State cannot challenge its own actions – Milingo
By Mwaka Ndawa/ The Mast
FORMER KCM provisional liquidator Milingo Lungu says the DPP having exercised her powers as stipulated in the Constitution to preclude him from prosecution for allegedly embezzling millions of kwacha from the mining firm acted on behalf of the government and her actions were binding on the State, therefore it cannot challenge its own actions.
Lungu said the Attorney General cannot lodge a cross-petition in his official capacity neither can he legally seek a relief against him that the agreement exempting him from past and future prosecution over actions taken as provisional liquidator of KCM be declared illegal and an abuse of court process.
He argued that the grant of immunity from prosecution or indemnity from prosecution is the preserve of Director of Public Prosecutions, an exercise of constitutional power and she is not a party to the proceedings, warranting the Attorney General to seek reliefs.
In this case, Lungu has petitioned the State and it’s agents in the Constitutional Court over his re-arrest on allegations that he bought a house using illegal gains when they entered into a pact to exempt him from prosecution after he rendered the mining firm’s account records and reliquinshed his position.
Lungu asked the court to dimiss the cross petition by Mulilo Kabesha and other State agents on preliminary questions of law.
Kabesha in his skeleton arguments in opposition to Lungu’s application to dismiss the cross-petition said the cross-petition raises important claims and reliefs against Lungu.
He said by questioning the legality of the immunity agreemnt and seeking declaration to that effect, the State has posed very serious legal questions that must be addressed, therefore the State is on firm ground to challenge the legality of the immunuty agreement.
Kabesha said Lungu has petitioned the State for his re-arrest based on an agreement that is not anachored on any law thereby rendering the petition baseless for being instituted under a miscomprehension of the law.
But in an affidavit in reply to affidavit in opposition to summons for an order to dismiss cross-petition on determination of preliminary questions of law, Lungu said the Attorney General being the legal representative of the DPP and the Drug Enforcement Commission is not competent to swear or depose to the affidavit in opposition as the matters subject of the said affidavit are not only contentions, but they also relate to the factual circumstances which are a preserve of the DPP.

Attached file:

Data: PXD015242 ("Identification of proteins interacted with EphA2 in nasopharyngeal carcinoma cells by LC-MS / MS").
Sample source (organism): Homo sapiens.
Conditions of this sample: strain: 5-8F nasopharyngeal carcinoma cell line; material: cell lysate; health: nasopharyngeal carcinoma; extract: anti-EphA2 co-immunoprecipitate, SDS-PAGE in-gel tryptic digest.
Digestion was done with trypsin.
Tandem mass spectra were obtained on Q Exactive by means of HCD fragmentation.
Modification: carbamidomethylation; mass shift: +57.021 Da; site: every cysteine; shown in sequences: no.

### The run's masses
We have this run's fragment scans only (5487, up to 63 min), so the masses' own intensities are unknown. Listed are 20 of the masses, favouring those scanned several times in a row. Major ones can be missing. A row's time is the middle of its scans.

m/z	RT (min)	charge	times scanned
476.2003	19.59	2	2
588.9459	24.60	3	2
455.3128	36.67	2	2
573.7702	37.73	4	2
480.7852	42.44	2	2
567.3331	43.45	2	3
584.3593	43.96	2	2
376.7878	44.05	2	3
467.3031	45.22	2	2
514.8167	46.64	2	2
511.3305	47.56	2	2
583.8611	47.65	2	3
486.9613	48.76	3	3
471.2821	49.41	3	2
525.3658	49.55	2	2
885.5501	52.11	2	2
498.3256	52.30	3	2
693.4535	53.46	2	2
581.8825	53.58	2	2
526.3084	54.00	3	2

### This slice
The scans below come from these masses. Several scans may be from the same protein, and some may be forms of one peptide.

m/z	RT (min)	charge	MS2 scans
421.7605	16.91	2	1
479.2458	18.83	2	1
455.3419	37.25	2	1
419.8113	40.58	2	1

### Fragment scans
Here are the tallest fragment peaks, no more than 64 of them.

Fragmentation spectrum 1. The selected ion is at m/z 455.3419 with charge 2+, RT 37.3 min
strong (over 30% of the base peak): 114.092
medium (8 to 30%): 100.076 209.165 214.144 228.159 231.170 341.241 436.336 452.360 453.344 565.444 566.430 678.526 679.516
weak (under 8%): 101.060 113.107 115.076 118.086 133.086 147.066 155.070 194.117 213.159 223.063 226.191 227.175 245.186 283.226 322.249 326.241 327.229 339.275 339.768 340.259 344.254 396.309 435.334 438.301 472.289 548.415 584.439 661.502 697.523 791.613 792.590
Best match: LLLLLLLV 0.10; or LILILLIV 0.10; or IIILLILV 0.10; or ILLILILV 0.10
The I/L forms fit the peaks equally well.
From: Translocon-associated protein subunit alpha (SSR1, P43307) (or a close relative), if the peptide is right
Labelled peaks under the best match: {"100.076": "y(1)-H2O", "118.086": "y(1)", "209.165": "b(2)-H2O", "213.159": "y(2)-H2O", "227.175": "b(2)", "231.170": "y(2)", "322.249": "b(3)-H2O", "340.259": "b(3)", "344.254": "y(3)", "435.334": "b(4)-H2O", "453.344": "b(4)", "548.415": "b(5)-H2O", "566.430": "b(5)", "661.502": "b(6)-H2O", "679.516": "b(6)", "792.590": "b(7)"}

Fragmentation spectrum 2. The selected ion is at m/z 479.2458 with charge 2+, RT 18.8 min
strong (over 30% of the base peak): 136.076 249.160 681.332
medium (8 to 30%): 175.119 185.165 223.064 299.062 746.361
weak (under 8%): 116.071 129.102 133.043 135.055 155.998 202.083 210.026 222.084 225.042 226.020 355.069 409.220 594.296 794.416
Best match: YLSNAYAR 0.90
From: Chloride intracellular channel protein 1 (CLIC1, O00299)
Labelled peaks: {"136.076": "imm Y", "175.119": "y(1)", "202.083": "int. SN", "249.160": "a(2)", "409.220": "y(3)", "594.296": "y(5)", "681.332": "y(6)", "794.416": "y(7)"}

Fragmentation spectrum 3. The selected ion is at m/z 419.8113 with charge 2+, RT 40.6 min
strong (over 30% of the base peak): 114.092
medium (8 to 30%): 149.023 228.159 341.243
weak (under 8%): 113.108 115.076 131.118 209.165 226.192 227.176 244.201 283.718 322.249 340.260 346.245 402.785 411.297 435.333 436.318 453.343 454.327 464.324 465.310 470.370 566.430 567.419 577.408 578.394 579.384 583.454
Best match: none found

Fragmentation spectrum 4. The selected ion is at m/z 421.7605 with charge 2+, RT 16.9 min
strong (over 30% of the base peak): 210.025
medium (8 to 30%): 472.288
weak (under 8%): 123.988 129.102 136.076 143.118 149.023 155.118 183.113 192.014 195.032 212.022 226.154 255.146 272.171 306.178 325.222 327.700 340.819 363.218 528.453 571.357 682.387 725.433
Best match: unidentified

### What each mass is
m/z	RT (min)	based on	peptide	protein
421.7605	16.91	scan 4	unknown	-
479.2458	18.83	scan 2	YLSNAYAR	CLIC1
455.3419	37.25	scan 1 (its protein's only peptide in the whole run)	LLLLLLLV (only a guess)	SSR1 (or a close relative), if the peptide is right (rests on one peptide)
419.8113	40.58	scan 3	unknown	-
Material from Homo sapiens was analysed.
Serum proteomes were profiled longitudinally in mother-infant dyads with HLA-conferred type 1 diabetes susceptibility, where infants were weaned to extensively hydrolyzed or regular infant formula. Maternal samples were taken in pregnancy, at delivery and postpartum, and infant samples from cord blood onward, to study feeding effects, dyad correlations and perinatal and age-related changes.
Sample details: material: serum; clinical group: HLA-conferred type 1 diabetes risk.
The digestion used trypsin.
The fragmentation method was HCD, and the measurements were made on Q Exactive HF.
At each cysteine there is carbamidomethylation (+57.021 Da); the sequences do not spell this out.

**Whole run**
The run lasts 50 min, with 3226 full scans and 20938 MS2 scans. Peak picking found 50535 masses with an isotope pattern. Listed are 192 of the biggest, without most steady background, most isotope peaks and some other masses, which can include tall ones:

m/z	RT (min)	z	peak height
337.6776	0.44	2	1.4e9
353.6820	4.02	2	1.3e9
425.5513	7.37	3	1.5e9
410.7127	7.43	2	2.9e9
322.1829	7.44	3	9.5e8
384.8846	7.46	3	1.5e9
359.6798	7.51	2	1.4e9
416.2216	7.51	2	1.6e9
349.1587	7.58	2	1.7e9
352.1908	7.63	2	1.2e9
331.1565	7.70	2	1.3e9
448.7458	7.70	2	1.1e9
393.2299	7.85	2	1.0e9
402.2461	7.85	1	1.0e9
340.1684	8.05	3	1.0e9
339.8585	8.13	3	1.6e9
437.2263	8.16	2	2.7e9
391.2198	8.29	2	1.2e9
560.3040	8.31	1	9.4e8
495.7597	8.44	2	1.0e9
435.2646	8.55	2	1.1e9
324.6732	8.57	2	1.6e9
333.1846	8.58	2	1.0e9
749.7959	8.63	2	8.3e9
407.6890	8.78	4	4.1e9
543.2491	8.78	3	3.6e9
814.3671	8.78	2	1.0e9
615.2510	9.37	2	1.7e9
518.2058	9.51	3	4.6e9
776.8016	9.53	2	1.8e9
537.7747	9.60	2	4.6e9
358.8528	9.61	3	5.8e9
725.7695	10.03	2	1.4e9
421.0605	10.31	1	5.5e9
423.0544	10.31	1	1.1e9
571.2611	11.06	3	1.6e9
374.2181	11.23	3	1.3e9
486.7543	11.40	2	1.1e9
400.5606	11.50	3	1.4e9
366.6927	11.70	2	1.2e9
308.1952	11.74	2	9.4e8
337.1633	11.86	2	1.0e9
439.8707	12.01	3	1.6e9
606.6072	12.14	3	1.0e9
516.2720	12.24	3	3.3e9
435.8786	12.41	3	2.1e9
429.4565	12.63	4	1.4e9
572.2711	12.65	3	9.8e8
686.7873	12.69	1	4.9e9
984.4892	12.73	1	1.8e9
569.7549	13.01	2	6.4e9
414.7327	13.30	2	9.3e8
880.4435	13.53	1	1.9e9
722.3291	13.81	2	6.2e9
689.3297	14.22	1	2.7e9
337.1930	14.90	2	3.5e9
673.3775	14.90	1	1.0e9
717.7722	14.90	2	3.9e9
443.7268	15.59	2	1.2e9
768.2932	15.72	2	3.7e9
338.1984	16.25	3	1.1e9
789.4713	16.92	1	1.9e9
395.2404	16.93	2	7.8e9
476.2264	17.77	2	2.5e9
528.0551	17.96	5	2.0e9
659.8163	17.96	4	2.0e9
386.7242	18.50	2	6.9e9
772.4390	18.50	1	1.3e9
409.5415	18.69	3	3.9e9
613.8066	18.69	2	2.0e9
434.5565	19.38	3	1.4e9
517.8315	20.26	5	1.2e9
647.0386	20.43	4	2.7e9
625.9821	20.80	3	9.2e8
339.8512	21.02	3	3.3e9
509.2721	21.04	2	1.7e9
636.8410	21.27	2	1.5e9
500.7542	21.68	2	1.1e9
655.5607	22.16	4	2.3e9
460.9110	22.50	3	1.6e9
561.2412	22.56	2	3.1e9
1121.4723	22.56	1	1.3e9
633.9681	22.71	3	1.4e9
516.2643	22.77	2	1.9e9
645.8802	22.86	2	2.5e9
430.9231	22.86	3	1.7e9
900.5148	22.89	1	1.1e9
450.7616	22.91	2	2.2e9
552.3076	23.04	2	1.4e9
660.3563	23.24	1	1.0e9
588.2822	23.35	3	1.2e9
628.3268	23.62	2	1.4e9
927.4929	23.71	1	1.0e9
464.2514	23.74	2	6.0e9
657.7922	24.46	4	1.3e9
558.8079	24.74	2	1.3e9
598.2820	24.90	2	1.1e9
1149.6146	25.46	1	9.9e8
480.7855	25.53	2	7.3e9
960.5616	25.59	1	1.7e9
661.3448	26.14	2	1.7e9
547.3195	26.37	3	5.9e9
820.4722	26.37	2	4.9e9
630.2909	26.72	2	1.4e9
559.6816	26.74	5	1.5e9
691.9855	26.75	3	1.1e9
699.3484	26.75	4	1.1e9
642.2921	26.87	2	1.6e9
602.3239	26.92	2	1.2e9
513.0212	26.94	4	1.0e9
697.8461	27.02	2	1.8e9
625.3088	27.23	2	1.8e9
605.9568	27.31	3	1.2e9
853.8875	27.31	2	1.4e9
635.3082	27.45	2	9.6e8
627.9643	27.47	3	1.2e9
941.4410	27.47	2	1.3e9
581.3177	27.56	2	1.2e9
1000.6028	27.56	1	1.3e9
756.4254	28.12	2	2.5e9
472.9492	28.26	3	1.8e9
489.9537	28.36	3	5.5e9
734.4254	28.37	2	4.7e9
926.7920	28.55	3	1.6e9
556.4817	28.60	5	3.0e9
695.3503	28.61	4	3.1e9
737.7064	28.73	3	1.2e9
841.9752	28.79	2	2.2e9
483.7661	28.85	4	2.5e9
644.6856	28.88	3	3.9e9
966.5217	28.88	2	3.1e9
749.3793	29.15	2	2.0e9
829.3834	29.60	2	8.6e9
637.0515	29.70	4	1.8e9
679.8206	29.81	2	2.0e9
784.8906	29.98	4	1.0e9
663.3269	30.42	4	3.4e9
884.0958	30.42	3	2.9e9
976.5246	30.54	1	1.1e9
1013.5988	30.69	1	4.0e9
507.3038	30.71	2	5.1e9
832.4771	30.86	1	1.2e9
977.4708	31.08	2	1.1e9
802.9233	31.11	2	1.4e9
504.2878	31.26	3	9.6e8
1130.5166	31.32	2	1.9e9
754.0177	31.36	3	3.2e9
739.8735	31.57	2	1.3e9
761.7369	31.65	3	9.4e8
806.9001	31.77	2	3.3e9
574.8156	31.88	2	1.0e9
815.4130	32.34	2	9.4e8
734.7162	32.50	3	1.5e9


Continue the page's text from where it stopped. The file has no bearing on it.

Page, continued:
“The affidavit deposed to by the Attorney General ought to be expunged from the record in its entirety. I reiterate the position that the Attorney General is not a person capable of bringing a cross petition in terms of the Constitution,” Lungu said.
He said the cross-petition is not signed by the DEC, the official receiver or their advocates as required by law.
“The obligation of the Attorney General to represent the DPP is in relation to all acts and or omissions involving the excercise of the constitutional power of the office of the DPP. The affidavit in opposition by the Attorney General are an attempt to challenge the excecrise of power of the DPP who is not personally a party to this action,” Lungu said.
“Granting me immunity from prosecution, the DPP excercised her power not to initiate criminal proceedings against me in relation to acts and, or, omissions arising from the carrying out of my functions as provisional liquidator.”
He charged that only the court has authority to determine whether the DPP’s exercise of powers is within the Constitution, and it is neither the discretion of the Attorney General to do so.
In his skeleton arguments, Lungu said the DPP’s actions were in conformity with the Constitution and the contention raised by the purported exceptions to the acts that bind the DPP raised by the state do not arise.
“The Attorney General cannot sue the Director of Public Prosecutions as the Attorney General is the legal representative of the director of the DPP in all civil matters. The prescribed acts as claimed in the submission of the Attorney General do not and cannot be extended to challenging the actions of the DPP in the courts of law,” Lungu said.
“In fact to the contrary to allow the Attorney General to proceed with cross-petition would be setting a precedent that the Attorney General can sustain actions against his own office, this is because by Section 3(2) of the national prosecutions Act his office should be sued where the DPP’s action are questioned as in this case where the agreement by the indemnity agreement between the petitioner and that the state (through the DPP) has been challenged.”
He prayed that the court dismisses the cross-petition with costs.